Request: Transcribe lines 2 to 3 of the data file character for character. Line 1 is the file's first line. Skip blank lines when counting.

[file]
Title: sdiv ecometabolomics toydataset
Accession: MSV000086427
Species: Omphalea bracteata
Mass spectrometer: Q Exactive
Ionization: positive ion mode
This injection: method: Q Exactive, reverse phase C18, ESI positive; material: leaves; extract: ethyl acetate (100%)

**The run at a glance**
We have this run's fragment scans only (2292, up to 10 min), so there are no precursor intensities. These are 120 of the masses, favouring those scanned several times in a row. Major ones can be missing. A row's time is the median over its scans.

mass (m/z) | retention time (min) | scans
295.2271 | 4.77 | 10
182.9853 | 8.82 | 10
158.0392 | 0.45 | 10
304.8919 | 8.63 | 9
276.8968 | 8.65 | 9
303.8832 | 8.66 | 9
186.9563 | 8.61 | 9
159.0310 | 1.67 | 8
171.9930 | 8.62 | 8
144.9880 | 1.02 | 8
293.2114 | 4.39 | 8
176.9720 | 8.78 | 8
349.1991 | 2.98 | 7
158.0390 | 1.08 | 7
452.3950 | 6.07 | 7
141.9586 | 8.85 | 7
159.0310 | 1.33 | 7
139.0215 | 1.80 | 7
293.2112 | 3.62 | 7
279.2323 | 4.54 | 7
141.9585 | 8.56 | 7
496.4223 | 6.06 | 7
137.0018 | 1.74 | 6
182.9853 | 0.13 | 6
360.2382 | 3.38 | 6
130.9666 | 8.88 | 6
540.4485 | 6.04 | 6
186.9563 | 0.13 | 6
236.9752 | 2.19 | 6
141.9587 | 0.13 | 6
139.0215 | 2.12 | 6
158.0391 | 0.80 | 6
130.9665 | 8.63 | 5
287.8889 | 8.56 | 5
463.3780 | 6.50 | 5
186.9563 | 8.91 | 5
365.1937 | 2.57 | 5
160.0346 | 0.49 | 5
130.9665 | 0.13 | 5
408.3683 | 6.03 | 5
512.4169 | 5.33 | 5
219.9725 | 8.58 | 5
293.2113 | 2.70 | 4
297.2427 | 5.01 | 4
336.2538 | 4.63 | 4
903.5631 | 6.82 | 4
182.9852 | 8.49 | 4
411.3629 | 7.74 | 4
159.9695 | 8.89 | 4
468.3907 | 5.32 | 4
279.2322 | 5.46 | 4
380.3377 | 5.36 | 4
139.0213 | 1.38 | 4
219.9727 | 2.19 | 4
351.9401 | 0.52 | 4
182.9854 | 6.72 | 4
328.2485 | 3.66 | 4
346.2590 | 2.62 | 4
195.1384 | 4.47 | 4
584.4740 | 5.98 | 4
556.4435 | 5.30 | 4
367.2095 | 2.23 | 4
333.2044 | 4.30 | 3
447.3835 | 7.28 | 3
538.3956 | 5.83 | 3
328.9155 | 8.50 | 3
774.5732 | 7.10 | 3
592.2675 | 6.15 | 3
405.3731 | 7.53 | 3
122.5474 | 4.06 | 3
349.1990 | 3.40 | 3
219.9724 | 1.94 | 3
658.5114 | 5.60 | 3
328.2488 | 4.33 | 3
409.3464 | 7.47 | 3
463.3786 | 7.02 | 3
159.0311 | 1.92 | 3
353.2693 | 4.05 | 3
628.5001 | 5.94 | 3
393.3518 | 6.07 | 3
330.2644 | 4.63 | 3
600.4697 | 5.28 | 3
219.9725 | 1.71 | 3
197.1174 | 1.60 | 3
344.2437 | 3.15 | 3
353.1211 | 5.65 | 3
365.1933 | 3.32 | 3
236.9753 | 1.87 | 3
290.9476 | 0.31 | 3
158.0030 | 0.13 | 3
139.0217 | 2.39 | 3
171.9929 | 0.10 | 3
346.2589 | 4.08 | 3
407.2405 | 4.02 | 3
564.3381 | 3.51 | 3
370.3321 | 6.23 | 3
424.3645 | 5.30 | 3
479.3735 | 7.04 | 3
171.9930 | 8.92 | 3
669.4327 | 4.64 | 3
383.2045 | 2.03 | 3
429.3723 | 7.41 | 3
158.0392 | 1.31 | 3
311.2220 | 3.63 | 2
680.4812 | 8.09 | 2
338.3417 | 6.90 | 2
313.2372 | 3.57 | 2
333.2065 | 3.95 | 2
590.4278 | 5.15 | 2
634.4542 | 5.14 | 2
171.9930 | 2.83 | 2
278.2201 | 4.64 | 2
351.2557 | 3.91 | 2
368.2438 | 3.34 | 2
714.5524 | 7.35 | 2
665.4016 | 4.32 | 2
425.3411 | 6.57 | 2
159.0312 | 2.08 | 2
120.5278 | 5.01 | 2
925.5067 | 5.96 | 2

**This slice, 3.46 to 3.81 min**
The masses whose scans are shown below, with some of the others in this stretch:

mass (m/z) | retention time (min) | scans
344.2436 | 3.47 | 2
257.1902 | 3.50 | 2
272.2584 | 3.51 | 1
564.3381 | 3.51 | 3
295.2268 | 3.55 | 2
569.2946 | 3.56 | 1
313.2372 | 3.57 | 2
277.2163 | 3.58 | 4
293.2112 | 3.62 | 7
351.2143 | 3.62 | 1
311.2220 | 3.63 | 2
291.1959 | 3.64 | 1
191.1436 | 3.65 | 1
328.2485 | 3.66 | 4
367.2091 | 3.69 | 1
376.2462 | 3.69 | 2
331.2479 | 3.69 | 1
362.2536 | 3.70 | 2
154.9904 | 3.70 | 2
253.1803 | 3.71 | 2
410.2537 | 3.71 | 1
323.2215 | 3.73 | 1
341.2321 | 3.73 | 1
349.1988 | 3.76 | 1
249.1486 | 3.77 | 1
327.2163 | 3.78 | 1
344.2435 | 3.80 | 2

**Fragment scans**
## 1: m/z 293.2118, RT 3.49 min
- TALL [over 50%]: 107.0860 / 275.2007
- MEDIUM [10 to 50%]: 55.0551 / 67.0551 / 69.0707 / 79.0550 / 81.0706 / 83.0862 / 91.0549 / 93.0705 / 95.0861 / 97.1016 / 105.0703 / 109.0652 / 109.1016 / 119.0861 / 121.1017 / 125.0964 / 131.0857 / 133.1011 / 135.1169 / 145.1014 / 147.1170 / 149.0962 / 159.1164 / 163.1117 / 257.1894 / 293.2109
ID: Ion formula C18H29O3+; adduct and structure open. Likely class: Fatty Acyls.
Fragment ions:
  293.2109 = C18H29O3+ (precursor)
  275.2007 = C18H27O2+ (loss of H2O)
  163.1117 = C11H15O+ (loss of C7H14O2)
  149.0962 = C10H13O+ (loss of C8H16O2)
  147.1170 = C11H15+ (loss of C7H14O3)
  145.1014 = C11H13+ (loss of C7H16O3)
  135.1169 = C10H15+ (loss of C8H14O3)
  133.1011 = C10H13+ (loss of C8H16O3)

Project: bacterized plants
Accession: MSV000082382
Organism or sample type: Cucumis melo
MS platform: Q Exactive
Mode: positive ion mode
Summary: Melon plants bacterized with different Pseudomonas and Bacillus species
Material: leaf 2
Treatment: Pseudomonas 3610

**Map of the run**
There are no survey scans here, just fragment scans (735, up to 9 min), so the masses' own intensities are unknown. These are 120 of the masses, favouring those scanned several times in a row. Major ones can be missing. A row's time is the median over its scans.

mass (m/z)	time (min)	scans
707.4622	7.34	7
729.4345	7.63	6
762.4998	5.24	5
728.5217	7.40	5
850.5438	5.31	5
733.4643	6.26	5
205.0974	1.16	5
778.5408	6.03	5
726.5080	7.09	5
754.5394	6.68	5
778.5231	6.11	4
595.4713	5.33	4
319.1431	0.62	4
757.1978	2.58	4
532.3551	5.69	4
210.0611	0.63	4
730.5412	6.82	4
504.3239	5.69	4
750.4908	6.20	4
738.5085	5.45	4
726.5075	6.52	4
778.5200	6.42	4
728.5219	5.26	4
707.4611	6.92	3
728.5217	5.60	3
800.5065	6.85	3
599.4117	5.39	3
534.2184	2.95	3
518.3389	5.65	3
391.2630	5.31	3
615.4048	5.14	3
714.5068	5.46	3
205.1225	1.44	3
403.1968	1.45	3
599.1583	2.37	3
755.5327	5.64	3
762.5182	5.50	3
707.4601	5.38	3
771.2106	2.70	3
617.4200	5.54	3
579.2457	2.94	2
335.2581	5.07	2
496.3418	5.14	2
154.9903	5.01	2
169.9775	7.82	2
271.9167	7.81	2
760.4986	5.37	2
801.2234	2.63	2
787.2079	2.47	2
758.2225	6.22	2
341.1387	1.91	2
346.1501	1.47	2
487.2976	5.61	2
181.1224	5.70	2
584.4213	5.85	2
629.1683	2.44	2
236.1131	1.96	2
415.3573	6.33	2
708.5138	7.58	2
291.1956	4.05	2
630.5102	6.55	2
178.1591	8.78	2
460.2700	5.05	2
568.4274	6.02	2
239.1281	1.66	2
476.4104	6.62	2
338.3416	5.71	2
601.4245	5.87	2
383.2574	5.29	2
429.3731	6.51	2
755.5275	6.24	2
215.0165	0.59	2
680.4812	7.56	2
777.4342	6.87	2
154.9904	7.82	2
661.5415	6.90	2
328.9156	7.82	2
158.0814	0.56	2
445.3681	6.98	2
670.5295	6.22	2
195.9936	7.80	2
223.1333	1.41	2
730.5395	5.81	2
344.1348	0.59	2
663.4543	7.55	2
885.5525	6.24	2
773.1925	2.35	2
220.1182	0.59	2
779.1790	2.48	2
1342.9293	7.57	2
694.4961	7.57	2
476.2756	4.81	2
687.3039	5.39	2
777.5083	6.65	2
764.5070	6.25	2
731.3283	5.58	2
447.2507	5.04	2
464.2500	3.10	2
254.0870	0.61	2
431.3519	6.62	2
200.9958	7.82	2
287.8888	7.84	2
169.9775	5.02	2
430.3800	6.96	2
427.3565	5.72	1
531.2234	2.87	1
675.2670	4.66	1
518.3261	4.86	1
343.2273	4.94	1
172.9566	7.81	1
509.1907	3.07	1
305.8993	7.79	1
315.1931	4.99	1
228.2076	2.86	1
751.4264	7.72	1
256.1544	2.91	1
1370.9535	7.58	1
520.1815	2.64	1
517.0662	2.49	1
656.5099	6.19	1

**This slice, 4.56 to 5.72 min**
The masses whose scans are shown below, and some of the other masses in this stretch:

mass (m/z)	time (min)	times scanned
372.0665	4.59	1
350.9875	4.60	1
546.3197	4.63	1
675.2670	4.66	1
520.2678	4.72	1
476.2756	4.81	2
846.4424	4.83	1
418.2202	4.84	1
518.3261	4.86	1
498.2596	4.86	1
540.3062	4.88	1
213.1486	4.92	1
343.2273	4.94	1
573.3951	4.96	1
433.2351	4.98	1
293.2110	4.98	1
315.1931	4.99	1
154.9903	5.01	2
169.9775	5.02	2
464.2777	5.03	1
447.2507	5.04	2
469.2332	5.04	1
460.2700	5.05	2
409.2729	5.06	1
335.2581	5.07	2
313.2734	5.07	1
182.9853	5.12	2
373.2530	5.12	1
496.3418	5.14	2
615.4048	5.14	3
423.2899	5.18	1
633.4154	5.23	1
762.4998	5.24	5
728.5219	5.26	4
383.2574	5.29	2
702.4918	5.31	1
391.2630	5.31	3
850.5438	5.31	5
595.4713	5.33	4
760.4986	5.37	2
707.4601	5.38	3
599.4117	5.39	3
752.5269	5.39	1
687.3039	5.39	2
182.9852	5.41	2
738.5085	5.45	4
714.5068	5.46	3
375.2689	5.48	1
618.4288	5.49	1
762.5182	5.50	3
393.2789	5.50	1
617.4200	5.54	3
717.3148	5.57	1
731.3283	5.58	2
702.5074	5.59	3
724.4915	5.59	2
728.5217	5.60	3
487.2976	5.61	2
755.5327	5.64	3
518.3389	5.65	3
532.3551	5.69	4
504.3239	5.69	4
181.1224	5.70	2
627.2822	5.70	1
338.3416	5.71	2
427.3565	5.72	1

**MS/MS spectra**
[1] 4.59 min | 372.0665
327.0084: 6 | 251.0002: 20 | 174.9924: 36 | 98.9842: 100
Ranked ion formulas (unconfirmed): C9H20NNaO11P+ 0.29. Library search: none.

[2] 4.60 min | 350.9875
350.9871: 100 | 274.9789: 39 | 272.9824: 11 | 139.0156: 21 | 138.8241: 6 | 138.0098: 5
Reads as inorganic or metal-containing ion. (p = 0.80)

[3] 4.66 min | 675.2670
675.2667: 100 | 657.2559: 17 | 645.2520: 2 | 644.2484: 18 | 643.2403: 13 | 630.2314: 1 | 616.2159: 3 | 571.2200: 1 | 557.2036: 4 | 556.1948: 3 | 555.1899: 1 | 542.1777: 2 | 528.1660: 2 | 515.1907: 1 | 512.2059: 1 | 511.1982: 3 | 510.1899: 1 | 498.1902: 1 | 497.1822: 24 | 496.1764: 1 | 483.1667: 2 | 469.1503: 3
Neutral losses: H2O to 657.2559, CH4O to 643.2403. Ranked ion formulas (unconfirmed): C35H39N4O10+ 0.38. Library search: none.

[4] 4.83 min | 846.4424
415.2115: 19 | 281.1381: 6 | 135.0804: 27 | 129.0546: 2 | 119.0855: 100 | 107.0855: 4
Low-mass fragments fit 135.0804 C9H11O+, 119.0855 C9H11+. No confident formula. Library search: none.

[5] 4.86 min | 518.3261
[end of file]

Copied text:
Accession: MSV000086427
Species: Omphalea bracteata